Recently a sad story unfolded in District 2’s Thao Dien ward. A pet dog died and an autopsy found it had been poisoned.

Over the course of the next three weeks a further eight dogs and one cat met the same fate.

Undoubtedly these were the deliberate actions of someone with some kind of warped agenda. Local pet owners walked through their neighbourhood, carrying posters, to the police station to express their concerns.

Whether the poisonings were retribution from someone being kept awake by barking dogs, or sick of dogs fouling the streets, it is hard to say. However much I am opposed to this action, I certainly can sympathise with anyone who is awakened in the middle of the night.

I live next door to a rooster and have not had a single full night’s sleep for about six weeks. I don’t know if it is a fighting bird, but if anyone has the contact details of Foghorn Leghorn, I will put a purse up.

Sometimes these kind of incidents precede a spate of burglaries, but none have been reported so far.

I heard some people blaming the dog restaurant on Tran Nao Street, but this is clearly not the case.

Nobody poisons meat then sells it for human consumption, and even if there was a psychopath on the loose doing this, there would have followed a string of poisoned people. I am not going to get into the ethics of eating dog meat as I am not a vegetarian and I think that would be hypocritical.

These are, however, the actions of a somewhat disturbed human being. Poisoning an animal is a particularly cowardly way to get rid of it. The poor creature dies in agony and the perpetrator doesn’t have to see the results of his or her actions.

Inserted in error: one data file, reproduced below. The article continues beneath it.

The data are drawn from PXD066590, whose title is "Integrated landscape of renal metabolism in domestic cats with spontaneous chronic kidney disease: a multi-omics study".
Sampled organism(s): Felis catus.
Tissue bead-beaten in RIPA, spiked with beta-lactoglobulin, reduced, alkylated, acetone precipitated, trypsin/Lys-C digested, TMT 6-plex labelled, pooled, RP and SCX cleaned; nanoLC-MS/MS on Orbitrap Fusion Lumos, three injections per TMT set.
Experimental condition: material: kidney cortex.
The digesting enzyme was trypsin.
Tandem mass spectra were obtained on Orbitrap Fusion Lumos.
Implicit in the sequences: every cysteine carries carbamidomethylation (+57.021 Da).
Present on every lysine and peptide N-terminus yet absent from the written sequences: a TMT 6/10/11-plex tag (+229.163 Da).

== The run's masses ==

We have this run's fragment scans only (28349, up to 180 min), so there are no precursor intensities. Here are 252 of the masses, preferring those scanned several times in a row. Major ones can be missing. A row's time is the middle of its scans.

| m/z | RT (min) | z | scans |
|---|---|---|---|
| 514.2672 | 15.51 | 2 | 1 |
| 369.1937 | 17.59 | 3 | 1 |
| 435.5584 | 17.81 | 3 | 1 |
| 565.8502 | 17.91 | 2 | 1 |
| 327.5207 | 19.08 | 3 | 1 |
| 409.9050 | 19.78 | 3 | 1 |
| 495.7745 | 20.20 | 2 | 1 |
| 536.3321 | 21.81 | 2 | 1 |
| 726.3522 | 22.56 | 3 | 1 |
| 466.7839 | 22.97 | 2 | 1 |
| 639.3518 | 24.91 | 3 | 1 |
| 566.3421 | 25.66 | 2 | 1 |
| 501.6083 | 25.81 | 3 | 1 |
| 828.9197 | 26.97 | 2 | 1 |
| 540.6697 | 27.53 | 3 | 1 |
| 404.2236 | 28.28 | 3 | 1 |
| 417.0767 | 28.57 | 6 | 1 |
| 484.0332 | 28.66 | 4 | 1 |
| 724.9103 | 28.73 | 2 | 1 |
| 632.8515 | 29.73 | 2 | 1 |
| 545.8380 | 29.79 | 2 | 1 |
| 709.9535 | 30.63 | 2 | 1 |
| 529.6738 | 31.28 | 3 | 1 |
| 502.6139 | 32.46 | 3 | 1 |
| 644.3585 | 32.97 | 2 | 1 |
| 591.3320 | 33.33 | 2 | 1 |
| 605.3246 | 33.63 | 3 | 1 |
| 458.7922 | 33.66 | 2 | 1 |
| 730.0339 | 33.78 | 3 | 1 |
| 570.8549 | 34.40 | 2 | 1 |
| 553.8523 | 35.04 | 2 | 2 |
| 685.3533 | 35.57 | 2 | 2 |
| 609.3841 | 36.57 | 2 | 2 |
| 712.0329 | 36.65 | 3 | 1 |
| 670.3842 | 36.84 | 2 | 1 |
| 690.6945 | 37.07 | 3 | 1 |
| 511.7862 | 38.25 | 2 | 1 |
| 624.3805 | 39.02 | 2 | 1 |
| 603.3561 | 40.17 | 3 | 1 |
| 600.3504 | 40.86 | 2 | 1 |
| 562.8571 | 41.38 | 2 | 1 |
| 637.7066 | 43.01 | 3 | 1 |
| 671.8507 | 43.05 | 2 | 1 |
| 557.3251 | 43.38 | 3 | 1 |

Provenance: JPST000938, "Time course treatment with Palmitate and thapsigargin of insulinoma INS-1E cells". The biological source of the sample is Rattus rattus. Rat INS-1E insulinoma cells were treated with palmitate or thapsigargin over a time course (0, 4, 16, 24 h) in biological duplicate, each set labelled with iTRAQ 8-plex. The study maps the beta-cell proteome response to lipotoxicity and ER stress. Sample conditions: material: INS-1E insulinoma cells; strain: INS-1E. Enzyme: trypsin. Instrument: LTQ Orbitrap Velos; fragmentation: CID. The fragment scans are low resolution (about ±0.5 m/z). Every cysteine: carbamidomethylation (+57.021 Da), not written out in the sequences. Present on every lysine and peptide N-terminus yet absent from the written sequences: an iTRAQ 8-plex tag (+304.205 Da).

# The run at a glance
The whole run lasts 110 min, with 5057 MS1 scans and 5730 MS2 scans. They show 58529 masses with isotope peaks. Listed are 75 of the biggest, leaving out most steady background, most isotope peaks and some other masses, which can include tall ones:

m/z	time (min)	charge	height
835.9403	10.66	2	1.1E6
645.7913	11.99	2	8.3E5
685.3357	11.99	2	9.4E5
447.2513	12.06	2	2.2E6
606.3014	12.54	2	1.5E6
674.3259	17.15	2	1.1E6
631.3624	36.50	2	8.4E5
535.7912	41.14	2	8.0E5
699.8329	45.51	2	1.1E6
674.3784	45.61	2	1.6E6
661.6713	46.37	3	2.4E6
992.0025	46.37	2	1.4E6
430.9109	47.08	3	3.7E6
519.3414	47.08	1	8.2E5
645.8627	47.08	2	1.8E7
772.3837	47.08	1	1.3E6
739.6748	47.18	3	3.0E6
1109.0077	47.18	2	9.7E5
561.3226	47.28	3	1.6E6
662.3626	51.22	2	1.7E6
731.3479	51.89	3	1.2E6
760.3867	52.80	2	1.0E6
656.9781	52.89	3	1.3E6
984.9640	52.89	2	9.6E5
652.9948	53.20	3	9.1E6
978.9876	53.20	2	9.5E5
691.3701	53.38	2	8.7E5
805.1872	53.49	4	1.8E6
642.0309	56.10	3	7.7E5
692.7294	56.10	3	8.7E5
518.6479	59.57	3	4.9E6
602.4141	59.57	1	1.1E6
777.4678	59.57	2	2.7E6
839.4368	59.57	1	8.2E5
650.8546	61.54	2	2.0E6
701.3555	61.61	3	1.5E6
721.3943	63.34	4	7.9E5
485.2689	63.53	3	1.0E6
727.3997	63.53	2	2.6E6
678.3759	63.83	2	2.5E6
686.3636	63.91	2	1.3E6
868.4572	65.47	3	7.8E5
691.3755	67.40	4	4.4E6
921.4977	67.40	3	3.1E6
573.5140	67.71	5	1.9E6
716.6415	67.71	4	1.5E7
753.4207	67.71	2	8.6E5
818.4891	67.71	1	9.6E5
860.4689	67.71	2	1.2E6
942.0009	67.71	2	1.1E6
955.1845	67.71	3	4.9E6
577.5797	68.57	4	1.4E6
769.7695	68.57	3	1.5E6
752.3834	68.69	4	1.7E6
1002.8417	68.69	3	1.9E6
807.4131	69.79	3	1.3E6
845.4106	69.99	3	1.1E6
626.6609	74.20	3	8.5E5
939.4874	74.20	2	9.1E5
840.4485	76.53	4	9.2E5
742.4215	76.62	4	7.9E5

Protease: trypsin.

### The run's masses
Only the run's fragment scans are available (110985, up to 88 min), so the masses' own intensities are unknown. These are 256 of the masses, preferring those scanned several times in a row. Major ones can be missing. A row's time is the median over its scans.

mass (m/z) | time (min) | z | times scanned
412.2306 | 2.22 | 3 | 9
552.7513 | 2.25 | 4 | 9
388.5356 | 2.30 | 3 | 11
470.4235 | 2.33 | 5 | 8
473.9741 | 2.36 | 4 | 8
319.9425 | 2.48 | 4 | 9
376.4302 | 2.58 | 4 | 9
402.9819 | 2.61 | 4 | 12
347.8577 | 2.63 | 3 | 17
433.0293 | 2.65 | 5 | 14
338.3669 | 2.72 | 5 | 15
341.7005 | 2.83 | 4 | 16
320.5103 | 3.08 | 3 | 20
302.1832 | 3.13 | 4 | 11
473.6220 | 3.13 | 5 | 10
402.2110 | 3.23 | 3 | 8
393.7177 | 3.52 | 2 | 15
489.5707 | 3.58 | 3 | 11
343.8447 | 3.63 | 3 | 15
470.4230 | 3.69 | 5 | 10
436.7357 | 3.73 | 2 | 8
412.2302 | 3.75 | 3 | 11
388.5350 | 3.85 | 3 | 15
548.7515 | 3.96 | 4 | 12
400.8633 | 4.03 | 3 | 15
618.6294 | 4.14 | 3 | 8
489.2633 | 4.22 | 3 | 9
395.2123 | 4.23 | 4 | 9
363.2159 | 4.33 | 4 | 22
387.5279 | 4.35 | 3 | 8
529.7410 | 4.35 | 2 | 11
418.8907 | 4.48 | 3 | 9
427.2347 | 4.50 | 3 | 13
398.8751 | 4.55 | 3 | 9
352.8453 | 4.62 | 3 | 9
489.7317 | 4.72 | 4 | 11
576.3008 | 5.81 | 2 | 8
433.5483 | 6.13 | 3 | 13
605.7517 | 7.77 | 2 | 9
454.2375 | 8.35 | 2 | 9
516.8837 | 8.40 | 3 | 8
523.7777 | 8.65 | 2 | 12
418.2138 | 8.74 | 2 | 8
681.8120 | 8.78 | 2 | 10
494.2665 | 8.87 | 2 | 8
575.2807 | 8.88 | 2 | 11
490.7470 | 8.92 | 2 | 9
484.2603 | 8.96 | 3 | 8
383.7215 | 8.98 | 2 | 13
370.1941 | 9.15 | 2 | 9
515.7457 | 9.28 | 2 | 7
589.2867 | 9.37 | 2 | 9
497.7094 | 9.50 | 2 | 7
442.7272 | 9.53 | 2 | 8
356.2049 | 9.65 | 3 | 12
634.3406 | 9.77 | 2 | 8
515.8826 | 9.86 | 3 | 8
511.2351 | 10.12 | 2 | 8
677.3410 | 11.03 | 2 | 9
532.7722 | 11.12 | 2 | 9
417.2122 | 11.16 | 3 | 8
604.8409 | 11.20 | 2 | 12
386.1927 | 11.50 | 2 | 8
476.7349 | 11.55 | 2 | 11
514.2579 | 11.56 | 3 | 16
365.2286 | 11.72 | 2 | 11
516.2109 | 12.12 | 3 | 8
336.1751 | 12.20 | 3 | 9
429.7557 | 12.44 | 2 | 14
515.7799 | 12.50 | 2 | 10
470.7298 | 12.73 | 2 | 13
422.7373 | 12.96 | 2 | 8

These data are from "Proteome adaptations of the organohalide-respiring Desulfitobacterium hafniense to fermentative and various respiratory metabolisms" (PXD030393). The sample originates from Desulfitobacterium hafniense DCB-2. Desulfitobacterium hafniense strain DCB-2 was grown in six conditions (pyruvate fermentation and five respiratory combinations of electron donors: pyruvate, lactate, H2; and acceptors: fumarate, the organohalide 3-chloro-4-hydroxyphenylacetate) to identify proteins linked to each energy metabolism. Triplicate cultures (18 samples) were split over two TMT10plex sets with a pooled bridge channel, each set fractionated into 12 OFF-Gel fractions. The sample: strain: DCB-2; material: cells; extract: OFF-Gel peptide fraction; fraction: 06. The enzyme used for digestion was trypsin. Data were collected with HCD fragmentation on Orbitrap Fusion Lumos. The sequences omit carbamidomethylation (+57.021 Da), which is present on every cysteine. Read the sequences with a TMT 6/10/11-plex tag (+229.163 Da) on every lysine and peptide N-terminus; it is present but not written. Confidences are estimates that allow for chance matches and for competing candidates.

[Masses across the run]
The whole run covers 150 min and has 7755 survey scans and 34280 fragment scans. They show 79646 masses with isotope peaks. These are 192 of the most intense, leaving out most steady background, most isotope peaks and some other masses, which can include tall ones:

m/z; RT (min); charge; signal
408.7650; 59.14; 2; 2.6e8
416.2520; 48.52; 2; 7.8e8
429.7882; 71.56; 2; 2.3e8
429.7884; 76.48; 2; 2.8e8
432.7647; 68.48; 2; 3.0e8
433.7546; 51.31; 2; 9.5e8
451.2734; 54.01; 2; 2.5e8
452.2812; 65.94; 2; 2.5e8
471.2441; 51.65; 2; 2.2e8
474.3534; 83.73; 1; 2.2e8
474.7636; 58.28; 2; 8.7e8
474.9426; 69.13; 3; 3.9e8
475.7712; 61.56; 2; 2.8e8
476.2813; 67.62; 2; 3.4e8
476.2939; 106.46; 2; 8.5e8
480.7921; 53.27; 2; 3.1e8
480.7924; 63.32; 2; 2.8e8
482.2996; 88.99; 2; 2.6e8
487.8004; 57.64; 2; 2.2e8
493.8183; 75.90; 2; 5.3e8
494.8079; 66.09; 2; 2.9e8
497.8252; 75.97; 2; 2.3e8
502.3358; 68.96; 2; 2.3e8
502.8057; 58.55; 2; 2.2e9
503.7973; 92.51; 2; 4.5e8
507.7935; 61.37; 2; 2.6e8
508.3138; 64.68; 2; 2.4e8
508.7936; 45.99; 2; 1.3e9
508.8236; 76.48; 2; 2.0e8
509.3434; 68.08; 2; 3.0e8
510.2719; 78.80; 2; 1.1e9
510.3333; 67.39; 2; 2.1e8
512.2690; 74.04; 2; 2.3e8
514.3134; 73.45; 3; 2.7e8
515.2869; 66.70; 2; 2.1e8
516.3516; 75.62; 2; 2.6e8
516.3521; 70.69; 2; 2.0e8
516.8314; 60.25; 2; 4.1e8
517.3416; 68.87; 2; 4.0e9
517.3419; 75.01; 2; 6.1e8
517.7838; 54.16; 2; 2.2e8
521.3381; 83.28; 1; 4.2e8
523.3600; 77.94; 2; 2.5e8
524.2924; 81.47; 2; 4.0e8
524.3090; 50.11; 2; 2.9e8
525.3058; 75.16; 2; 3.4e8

The poison used has not yet been identified but it is not rat poison, which causes bleeding. There is a more serious issue here though. This poison could have been picked up by a child, the consequences are too awful to contemplate.

This is not an isolated incident either, there have been spates of dog poisonings in Hoi An and two other provinces in the wake of this Saigon scenario.

If captured, the perpetrators are likely to suffer instant and draconian retaliation from the local community.

In the past, dog thieves in Vietnam have been severely beaten and sometimes killed. But this is not an ideal solution at all.

The people who are suffering here are those in the local communities. They lose beloved pets in terrible, distressing circumstances.

Then if a local is discovered and kangaroo court action follows, more local families suffer tragedies.

The strange part about dog restaurants in Vietnam is that local people who have pet dogs will eat there and only complain if one of their own pets goes missing. Surely a better approach would be to stop patronising the restaurants until they come up with an ethical way to farm dogs.

Following a highly successful 25-year career as a singer/songwriter and musician, Keith pulled out of the rat race and moved to Southeast Asia in 2008. First living in Thailand, he moved to Cambodia and then relocated to Ho Chi Minh City in early 2013.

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